10 June 1923, Dornach
The reflections which we are beginning today are intended to encourage all those who have found their way to anthroposophy to think about their current position. They will present an opportunity for contemplation, for self-reflection, through a characterization of the anthroposophical movement and its relationship to the Anthroposophical Society. And in this context may I begin by speaking about the people who are central to such self-reflection: yourselves. There are those who found this path through an inner necessity of the soul, of the heart; others, perhaps, found it through the search for knowledge. There are many, however, who entered the anthroposophical movement for more or less mundane reasons; but through a deepening of the soul they have subsequently perhaps encountered more within it than they at first anticipated. But there is something which all those who end up in the anthroposophical movement have in common. And that is that they are initially driven by their inner destiny, their karma, to leave the ordinary highway of civilization on which the majority of mankind at present progresses, to search for their own path.
Let us think for a moment about the conditions in which most people now grow up. They are born to parents who are French or German, Catholic or Protestant or Jewish, or who belong to some other faith, and may hold a variety of beliefs. But among parents is the almost unquestioned assumption, which remains unspoken and sometimes unthought, that their children will, of course, grow up like themselves. These kinds of feelings naturally engender a social ambience, indeed social pressures, which more or less consciously push children into the kind of life which has been mapped out by these more or less clearly defined beliefs. The life of a child then follows its natural course of education and schooling. And during this time parents once again have all kinds of beliefs which exert a decisive influence on their children's lives. The belief, for instance, that my son will, of course, enter the secure employment of the civil service, or that he will inherit the parental business, or that my daughter will marry the man next door. It simply lies in the nature of social circumstances that they are governed by impulses which arise in this way. People have no choice in the matter because that is the effect of the beliefs which govern life. It may not always be obvious to parents, but schooling and all the other circumstances of childhood and youth imprison the human being and determine his position in life. The institutions of state and religion make the adult.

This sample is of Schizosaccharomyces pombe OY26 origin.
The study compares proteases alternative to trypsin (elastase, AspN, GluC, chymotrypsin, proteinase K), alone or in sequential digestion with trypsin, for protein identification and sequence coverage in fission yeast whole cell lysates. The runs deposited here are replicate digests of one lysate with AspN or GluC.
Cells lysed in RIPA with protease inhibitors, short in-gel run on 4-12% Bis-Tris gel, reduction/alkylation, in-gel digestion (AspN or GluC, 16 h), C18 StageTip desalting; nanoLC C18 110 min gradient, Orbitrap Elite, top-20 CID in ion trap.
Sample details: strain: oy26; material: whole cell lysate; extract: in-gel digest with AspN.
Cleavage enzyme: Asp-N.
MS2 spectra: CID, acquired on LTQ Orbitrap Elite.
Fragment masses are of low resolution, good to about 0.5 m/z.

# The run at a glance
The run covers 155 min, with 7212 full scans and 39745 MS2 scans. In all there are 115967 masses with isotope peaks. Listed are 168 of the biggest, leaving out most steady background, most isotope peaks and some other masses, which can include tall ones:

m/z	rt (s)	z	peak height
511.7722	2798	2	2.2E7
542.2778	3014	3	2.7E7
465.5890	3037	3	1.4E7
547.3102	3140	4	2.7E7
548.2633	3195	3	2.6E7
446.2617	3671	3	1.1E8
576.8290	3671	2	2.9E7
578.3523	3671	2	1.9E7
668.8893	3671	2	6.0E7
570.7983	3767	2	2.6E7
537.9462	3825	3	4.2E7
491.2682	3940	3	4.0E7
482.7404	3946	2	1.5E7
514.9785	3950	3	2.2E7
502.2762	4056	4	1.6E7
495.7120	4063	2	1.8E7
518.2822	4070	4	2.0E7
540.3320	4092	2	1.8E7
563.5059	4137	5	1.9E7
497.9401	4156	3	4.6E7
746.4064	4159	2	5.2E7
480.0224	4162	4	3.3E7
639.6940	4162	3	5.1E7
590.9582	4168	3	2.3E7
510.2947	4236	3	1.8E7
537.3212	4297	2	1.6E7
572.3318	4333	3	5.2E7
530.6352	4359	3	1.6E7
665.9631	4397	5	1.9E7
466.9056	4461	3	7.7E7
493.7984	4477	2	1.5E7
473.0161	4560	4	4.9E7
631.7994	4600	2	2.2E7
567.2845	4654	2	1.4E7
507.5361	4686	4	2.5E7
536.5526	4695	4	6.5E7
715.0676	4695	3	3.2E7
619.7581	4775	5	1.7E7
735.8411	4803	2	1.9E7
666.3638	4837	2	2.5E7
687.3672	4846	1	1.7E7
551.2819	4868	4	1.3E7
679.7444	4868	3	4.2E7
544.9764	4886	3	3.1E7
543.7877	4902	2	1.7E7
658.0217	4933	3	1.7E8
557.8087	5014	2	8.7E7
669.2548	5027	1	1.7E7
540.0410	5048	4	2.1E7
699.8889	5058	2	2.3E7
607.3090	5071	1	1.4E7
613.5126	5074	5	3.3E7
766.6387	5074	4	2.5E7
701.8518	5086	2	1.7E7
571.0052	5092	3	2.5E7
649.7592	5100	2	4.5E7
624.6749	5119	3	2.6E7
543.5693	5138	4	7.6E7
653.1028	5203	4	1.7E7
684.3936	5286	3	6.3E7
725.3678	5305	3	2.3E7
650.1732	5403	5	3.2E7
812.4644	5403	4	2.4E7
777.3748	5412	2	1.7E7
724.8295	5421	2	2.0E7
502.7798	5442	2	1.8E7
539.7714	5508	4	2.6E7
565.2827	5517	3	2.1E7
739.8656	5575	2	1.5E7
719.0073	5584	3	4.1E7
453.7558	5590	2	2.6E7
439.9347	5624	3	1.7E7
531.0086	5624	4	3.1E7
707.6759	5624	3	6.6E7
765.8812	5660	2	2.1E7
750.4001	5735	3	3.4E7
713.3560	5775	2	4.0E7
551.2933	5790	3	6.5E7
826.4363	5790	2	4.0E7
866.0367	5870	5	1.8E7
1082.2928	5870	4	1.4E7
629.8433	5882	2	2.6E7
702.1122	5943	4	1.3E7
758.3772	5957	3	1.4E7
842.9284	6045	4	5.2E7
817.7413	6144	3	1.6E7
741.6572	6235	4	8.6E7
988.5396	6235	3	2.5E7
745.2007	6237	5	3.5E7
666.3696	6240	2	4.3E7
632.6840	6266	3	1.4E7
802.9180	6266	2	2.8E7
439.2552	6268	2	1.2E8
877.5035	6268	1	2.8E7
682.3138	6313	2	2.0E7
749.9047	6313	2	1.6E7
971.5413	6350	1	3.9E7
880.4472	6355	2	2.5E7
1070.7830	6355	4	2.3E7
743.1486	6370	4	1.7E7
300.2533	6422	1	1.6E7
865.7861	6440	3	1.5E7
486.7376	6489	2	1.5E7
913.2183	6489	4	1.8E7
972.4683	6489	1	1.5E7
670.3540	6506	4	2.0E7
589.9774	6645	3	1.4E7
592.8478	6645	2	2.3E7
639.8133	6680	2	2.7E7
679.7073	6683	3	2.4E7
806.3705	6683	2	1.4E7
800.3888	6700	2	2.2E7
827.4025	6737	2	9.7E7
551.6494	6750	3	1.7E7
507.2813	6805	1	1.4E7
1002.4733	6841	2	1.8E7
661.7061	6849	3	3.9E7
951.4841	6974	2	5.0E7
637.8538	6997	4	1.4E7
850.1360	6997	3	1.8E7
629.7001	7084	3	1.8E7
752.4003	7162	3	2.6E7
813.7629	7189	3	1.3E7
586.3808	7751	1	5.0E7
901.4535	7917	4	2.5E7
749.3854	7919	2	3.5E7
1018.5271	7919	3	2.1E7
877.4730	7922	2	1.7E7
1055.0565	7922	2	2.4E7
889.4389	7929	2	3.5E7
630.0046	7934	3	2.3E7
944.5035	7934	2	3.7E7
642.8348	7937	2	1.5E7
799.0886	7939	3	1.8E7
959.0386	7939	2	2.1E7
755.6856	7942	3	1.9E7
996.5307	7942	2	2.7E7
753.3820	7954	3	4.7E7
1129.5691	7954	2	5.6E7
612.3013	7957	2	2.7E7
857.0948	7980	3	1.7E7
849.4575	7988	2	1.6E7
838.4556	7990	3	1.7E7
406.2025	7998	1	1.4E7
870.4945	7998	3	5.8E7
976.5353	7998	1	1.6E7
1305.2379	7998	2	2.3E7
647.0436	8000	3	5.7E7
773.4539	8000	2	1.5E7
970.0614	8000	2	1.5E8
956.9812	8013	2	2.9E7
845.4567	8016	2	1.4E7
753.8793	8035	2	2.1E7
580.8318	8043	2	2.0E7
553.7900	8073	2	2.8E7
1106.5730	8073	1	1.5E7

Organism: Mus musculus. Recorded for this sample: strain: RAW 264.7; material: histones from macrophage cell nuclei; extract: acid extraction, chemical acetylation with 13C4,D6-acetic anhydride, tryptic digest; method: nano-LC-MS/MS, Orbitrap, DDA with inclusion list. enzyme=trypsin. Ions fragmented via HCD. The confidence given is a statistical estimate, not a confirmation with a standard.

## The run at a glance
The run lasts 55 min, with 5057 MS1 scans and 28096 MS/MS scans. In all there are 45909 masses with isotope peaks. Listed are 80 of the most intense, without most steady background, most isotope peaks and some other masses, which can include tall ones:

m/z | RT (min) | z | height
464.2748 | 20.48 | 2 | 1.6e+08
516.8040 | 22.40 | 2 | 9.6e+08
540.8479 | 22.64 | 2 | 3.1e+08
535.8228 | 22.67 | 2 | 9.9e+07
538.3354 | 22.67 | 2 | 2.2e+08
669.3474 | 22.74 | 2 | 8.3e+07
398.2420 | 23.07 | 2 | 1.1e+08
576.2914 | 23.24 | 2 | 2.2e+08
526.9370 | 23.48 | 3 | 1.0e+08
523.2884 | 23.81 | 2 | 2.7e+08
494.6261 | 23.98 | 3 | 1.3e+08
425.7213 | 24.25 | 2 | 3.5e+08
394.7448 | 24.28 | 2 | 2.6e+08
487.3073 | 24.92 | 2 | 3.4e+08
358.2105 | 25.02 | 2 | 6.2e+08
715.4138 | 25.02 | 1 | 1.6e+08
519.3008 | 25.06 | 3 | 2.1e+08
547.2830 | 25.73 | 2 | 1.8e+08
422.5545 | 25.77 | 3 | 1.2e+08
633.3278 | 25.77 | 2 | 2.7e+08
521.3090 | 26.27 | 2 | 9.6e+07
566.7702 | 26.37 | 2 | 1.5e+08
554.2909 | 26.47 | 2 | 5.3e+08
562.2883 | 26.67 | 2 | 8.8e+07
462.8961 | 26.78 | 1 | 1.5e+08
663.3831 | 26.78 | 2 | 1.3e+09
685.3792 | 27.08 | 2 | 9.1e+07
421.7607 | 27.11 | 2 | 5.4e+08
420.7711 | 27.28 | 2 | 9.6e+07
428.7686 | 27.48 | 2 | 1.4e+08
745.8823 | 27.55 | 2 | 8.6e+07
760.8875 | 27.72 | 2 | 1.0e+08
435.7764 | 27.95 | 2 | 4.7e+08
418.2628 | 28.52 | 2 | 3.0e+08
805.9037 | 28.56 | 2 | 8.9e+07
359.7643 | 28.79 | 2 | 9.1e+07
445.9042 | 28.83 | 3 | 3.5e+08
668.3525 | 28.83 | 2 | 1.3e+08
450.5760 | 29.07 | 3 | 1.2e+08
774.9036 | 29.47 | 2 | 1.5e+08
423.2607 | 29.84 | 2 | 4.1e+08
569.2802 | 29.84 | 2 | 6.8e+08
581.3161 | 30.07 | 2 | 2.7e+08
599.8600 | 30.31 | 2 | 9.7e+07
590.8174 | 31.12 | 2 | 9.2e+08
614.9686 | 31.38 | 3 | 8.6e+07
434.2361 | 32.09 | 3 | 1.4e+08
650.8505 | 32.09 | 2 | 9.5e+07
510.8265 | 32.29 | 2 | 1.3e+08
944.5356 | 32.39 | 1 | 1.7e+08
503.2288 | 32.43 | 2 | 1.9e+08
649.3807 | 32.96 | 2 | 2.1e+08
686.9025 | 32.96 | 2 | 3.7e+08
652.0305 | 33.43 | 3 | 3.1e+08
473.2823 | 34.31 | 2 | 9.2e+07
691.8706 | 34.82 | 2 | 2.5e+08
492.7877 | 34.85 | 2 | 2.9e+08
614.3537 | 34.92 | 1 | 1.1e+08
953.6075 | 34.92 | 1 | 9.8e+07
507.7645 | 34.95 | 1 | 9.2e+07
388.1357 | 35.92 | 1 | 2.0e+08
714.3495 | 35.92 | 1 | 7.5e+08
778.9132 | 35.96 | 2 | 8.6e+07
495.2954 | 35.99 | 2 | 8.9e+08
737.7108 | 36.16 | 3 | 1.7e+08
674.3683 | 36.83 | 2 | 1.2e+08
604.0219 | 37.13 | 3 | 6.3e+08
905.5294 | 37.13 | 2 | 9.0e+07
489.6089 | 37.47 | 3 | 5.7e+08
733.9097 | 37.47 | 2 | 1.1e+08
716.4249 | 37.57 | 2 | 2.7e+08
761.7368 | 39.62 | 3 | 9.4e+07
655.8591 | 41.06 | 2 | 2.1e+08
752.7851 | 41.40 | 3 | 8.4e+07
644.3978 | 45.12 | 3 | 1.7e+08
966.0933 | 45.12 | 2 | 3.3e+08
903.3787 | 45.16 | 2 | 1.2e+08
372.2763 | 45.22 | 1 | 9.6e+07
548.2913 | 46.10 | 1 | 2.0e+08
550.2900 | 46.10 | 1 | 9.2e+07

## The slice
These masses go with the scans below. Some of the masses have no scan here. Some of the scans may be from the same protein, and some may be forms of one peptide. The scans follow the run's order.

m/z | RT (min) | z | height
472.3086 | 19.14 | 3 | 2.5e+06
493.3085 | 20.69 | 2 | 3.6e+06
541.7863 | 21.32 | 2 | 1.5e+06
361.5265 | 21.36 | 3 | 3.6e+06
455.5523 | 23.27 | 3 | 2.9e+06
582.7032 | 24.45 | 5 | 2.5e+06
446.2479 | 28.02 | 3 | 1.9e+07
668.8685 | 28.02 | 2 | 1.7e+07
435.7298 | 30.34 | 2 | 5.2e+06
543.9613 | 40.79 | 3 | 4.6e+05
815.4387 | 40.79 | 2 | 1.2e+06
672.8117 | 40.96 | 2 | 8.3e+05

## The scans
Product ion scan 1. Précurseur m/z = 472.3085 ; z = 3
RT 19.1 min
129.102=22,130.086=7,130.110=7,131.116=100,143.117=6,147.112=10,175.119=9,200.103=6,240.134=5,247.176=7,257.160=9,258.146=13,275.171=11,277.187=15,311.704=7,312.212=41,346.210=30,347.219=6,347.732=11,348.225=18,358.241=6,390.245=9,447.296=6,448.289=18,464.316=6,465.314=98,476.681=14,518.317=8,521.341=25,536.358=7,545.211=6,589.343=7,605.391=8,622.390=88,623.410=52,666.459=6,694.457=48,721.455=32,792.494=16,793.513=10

If the majority of people were asked to explain how they got where they are today, they would not be able to do so, because there would be something unbearable about having to think deeply about such matters. This unbearable element tends to be driven underground into subconscious or unconscious areas of our soul life. At best, it will be dredged up by a psychiatrist when it behaves in a particularly recalcitrant manner down there in those unknown provinces of the soul. But mostly one's own personality, the Self, is simply not strong enough to assert itself against what one has grown into in this way.
Occasionally people have the urge to rebel when their situation as a trainee, or even following qualification, unexpectedly dawns on them. You might clench your fist in your pocket, or, if you are a woman, create a scene at home because of such disappointed life expectations. These are reactions against what people are forced to become. We also frequently seek to anaesthetize ourselves by concentrating on the pleasant things in life. We go to dances and follow this with a long lie-in, don't we? Time is then filled up in one way or another. Or someone might join a thoroughly patriotic party because his professional position demands that he belong to something which will reflect his values. We have already been enveloped by the state and our religion; now that must be supplemented by surrounding what one has unconsciously grown into with a sort of aura. Well, there is no need for me to go into further detail. That is roughly the way in which the people who move in the mainstream of life have grown into their existence.
But those who find it difficult to accept this end up on many possible and impossible byways. And anthroposophy is precisely one of these paths on which human beings are seeking to realize themselves; on which they want to live with such an understanding of themselves in a more conscious manner, to experience something which is under their control to a certain extent at least. Anthroposophists are for the most part people who do not walk along the highways of life. If we investigate further why that should be, we find that this is linked with the spiritual world.
Having relived the course of their lives in the spiritual world after death human beings enter a region where they become increasingly assimilated into the spiritual world, where their lives consist of working together with the beings of the higher hierarchies, where all their acts are related to this world of substantive spirit. But a time arrives when they begin to turn their attention to earth again. For a long time in advance of their birth, human beings unite on a soul level with the generations at the end of which stand the parents who give birth to them — not only as far back as their great-great-grandparents, but much further down the line of preceding generations. The majority of souls nowadays look down, as it were, to earth from the spiritual world and display a lively interest in what is happening to their ancestors. Such souls move in the mainstream of contemporary life.